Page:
Business appears to be slowly improving in rural areas of 11 Midwest and Plains states, but the economy there remains weak, according to a new survey of bankers.
"The decline in farm income related to pullbacks in agricultural commodities from last year continues to weigh on the rural, agriculturally dependent economy," Creighton University economist Ernie Goss said.
The Rural Mainstreet survey's overall economic index rose to 38.4 this month from 37.5 in October and 36.5 in September, but it remained in negative territory below 50.
The index runs 0 to 100. Organizers say a score below 50 suggests the economy will contract in the next few months; above 50 indicates the economy will expand.
But the overall November index is well above the record low of 16.9 set in February.
The survey covers Colorado, Illinois, Iowa, Kansas, Minnesota, Missouri, Montana, Nebraska, North Dakota, South Dakota and Wyoming.
The bankers surveyed said on average they expect crop income to be roughly flat this year while livestock income will down about 5 percent. If those figures hold up, that would be better than the income predictions the U.S. Department of Agriculture has made, said Goss, who developed the index in 2005 with Bill McQuillan, CEO of City National Bank in Greeley, Neb.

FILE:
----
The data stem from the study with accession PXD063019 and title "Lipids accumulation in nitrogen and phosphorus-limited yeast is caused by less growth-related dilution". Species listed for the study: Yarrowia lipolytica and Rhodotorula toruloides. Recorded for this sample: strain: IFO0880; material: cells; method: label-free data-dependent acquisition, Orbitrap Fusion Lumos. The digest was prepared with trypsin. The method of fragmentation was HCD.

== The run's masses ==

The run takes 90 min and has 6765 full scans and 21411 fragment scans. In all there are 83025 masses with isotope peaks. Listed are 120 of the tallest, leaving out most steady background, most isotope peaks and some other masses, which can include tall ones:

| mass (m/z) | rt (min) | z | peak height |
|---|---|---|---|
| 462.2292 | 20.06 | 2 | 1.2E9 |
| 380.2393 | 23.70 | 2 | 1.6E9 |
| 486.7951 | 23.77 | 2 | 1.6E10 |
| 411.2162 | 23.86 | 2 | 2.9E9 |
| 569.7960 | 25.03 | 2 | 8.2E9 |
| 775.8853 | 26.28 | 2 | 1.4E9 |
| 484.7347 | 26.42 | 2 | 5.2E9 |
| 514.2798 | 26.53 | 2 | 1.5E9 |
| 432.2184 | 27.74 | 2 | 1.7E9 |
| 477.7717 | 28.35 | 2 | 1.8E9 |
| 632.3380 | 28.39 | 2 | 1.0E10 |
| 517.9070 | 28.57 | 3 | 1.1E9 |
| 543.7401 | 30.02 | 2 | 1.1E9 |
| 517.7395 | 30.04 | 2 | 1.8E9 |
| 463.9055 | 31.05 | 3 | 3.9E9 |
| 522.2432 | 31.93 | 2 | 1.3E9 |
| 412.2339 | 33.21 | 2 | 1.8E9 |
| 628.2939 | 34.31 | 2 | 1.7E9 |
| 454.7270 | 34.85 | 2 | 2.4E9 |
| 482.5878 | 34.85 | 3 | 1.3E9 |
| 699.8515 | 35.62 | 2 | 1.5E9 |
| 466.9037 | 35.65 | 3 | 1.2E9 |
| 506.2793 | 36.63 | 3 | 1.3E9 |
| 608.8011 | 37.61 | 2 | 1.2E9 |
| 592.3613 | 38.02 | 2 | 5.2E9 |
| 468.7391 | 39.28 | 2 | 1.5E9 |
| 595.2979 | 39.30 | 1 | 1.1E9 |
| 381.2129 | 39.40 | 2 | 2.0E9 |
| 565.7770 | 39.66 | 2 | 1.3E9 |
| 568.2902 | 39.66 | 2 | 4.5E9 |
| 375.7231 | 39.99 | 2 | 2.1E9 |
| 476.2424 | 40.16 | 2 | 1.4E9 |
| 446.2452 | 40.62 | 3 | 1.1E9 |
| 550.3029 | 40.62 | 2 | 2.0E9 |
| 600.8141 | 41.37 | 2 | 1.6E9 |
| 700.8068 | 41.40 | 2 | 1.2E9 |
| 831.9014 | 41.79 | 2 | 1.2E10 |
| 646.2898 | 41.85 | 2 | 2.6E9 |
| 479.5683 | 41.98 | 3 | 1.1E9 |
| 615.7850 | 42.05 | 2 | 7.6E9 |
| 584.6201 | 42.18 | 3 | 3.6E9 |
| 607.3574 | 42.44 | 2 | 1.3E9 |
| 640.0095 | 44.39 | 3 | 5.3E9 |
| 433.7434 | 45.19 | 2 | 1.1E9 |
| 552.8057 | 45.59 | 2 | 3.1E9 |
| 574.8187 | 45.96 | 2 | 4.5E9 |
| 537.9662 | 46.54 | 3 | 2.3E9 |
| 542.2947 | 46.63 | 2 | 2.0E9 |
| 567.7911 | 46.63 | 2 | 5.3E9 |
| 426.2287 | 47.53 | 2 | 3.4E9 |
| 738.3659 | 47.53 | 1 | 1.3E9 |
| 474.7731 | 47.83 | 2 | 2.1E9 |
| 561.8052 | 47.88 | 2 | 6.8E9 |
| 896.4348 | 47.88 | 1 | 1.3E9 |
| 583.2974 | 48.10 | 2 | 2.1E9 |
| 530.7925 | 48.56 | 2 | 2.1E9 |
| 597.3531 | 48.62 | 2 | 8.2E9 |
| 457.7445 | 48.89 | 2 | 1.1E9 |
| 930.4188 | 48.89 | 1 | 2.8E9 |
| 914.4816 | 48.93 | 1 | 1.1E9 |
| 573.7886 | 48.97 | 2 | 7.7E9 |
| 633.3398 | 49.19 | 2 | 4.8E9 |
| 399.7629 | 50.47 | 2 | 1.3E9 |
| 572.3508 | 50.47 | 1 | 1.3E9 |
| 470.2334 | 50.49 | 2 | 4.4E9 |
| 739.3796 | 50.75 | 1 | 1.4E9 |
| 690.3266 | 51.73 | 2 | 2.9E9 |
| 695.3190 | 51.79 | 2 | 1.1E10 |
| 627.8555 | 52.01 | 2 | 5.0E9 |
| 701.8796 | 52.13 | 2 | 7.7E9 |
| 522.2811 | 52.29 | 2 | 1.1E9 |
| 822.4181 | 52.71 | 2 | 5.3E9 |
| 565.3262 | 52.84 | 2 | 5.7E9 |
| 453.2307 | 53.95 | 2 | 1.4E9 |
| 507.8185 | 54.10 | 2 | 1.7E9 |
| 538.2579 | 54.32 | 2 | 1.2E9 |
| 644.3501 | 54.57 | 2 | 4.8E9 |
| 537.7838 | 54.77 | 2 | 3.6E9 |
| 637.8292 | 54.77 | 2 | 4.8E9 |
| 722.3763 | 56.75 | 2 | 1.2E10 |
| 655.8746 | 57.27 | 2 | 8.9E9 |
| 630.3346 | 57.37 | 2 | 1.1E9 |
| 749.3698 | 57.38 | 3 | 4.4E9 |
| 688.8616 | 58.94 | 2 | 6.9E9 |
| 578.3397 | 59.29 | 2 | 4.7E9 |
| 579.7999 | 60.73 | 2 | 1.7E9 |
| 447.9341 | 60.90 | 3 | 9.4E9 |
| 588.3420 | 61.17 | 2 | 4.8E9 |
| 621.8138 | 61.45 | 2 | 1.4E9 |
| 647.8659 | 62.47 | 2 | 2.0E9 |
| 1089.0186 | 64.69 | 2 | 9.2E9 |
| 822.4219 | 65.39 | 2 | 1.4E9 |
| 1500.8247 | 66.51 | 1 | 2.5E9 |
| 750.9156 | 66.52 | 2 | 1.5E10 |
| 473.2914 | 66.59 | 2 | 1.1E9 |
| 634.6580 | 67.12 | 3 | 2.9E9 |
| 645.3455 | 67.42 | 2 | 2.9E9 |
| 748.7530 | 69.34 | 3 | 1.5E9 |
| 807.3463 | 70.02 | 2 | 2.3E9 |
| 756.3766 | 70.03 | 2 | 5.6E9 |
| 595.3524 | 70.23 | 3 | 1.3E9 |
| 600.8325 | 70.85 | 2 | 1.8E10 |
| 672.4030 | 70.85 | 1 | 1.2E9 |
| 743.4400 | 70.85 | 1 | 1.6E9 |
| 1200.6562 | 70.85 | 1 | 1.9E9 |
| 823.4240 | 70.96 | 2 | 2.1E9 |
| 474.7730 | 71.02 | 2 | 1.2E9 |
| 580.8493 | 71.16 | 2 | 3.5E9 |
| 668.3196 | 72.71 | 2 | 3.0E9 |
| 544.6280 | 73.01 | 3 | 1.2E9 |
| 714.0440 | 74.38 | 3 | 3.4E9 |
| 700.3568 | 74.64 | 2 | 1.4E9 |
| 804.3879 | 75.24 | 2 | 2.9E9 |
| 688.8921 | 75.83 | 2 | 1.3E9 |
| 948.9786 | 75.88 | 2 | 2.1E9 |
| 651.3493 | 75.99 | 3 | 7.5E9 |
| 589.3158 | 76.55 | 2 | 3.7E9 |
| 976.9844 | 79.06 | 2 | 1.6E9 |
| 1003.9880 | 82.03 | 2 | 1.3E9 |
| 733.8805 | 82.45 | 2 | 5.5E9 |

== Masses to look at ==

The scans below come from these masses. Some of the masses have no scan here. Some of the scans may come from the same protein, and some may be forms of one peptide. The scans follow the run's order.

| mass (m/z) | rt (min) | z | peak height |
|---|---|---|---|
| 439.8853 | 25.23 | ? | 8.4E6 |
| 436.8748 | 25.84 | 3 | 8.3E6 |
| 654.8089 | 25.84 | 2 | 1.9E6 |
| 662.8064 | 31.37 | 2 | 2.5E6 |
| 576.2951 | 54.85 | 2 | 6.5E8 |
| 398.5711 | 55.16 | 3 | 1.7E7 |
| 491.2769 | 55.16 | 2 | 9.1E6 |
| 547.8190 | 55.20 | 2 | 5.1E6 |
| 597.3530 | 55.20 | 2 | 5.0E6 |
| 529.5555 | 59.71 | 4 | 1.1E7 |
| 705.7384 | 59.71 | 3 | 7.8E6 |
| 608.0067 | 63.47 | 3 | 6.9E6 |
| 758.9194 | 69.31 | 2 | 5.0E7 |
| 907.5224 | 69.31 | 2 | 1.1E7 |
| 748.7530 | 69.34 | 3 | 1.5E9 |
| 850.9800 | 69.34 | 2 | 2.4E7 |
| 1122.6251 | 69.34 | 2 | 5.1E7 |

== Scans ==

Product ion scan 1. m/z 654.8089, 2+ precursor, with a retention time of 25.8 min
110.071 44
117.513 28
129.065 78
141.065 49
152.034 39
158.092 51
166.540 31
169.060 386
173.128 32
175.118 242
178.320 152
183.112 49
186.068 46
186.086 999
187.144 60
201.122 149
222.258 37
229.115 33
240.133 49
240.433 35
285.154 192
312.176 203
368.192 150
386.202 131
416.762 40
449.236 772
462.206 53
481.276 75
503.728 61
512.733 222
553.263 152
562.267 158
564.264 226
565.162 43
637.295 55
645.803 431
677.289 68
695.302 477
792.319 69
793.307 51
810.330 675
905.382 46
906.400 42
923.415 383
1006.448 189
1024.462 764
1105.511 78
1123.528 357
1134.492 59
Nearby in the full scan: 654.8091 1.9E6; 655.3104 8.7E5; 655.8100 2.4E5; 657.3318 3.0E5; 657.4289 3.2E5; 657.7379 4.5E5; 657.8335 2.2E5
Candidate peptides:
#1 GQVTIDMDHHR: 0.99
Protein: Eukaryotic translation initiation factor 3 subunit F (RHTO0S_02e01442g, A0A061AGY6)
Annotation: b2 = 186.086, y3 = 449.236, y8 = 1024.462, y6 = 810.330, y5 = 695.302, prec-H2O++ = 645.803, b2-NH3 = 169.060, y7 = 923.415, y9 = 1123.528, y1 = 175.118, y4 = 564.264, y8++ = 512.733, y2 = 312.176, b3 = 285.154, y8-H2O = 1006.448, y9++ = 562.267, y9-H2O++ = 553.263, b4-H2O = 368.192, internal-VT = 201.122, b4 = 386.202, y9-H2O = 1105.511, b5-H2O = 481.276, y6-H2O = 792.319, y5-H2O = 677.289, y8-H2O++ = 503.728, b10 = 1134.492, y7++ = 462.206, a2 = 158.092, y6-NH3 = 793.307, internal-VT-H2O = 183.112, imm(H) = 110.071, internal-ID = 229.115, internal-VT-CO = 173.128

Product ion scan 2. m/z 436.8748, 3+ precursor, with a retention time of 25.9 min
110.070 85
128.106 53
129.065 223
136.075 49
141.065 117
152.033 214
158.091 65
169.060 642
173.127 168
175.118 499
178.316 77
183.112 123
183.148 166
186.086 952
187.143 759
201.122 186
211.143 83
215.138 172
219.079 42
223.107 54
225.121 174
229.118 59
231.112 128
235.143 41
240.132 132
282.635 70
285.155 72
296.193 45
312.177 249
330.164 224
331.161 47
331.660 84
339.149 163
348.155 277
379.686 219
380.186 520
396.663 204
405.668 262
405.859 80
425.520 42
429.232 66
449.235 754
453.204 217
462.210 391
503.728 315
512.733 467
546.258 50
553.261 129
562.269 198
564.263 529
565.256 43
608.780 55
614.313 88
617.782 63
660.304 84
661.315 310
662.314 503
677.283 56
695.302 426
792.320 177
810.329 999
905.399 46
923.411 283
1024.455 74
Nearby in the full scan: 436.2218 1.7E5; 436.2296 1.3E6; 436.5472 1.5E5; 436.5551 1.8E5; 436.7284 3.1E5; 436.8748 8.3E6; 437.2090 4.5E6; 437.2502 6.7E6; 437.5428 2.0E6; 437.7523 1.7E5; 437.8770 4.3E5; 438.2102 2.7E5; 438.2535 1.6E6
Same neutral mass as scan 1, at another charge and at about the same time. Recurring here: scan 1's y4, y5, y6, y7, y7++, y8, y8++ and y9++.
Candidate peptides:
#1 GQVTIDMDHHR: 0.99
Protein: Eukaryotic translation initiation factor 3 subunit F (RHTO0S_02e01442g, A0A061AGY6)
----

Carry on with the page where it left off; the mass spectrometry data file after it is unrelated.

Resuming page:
But many bankers say it's too soon to gauge farm income because of the wet fall weather.
"Crop income levels are a little hard to judge because of the delayed harvest," said Scott Tewksbury, CEO of Heartland State Bank in Edgeley, N.D.
Goss said the uncertainty about income has made farmers and ranchers more cautious about land and equipment purchases.
The survey's farmland price index improved to 45.6 in November from 43 in October.
The farm equipment sales index improved to 39.9 in November from 36.7 in October.
As the nation's unemployment rate topped 10 percent, the bankers survey's confidence index fell to 50.1 in November from October's 58.7.
Job losses are expected to continue in rural areas although the hiring index improved slightly to 36.3 in November. That crept up from 35.6 in October and 27 in September.
"Over the past 12 months, the region that we survey has lost almost 265,000 jobs. Recent surveys indicate that these job losses are likely to continue for the near term," Goss said.
Retail sales figures remained weak in the region. The retail sales index grew to 38.5 in November from October's 36.
The November home-sales index declined to 43.1 from October's 46.7.
The bankers reported less lending in November, and the survey's loan-volume index fell to 38.3 from October's 42.4.
The checking deposit index climbed to 66.4 in November from October's 61. And the index for certificates of deposit and other savings instruments slipped to 50.9 in November from 51.7 in October.
Almost 200 communities are represented in the survey, with the average community's population about 1,300.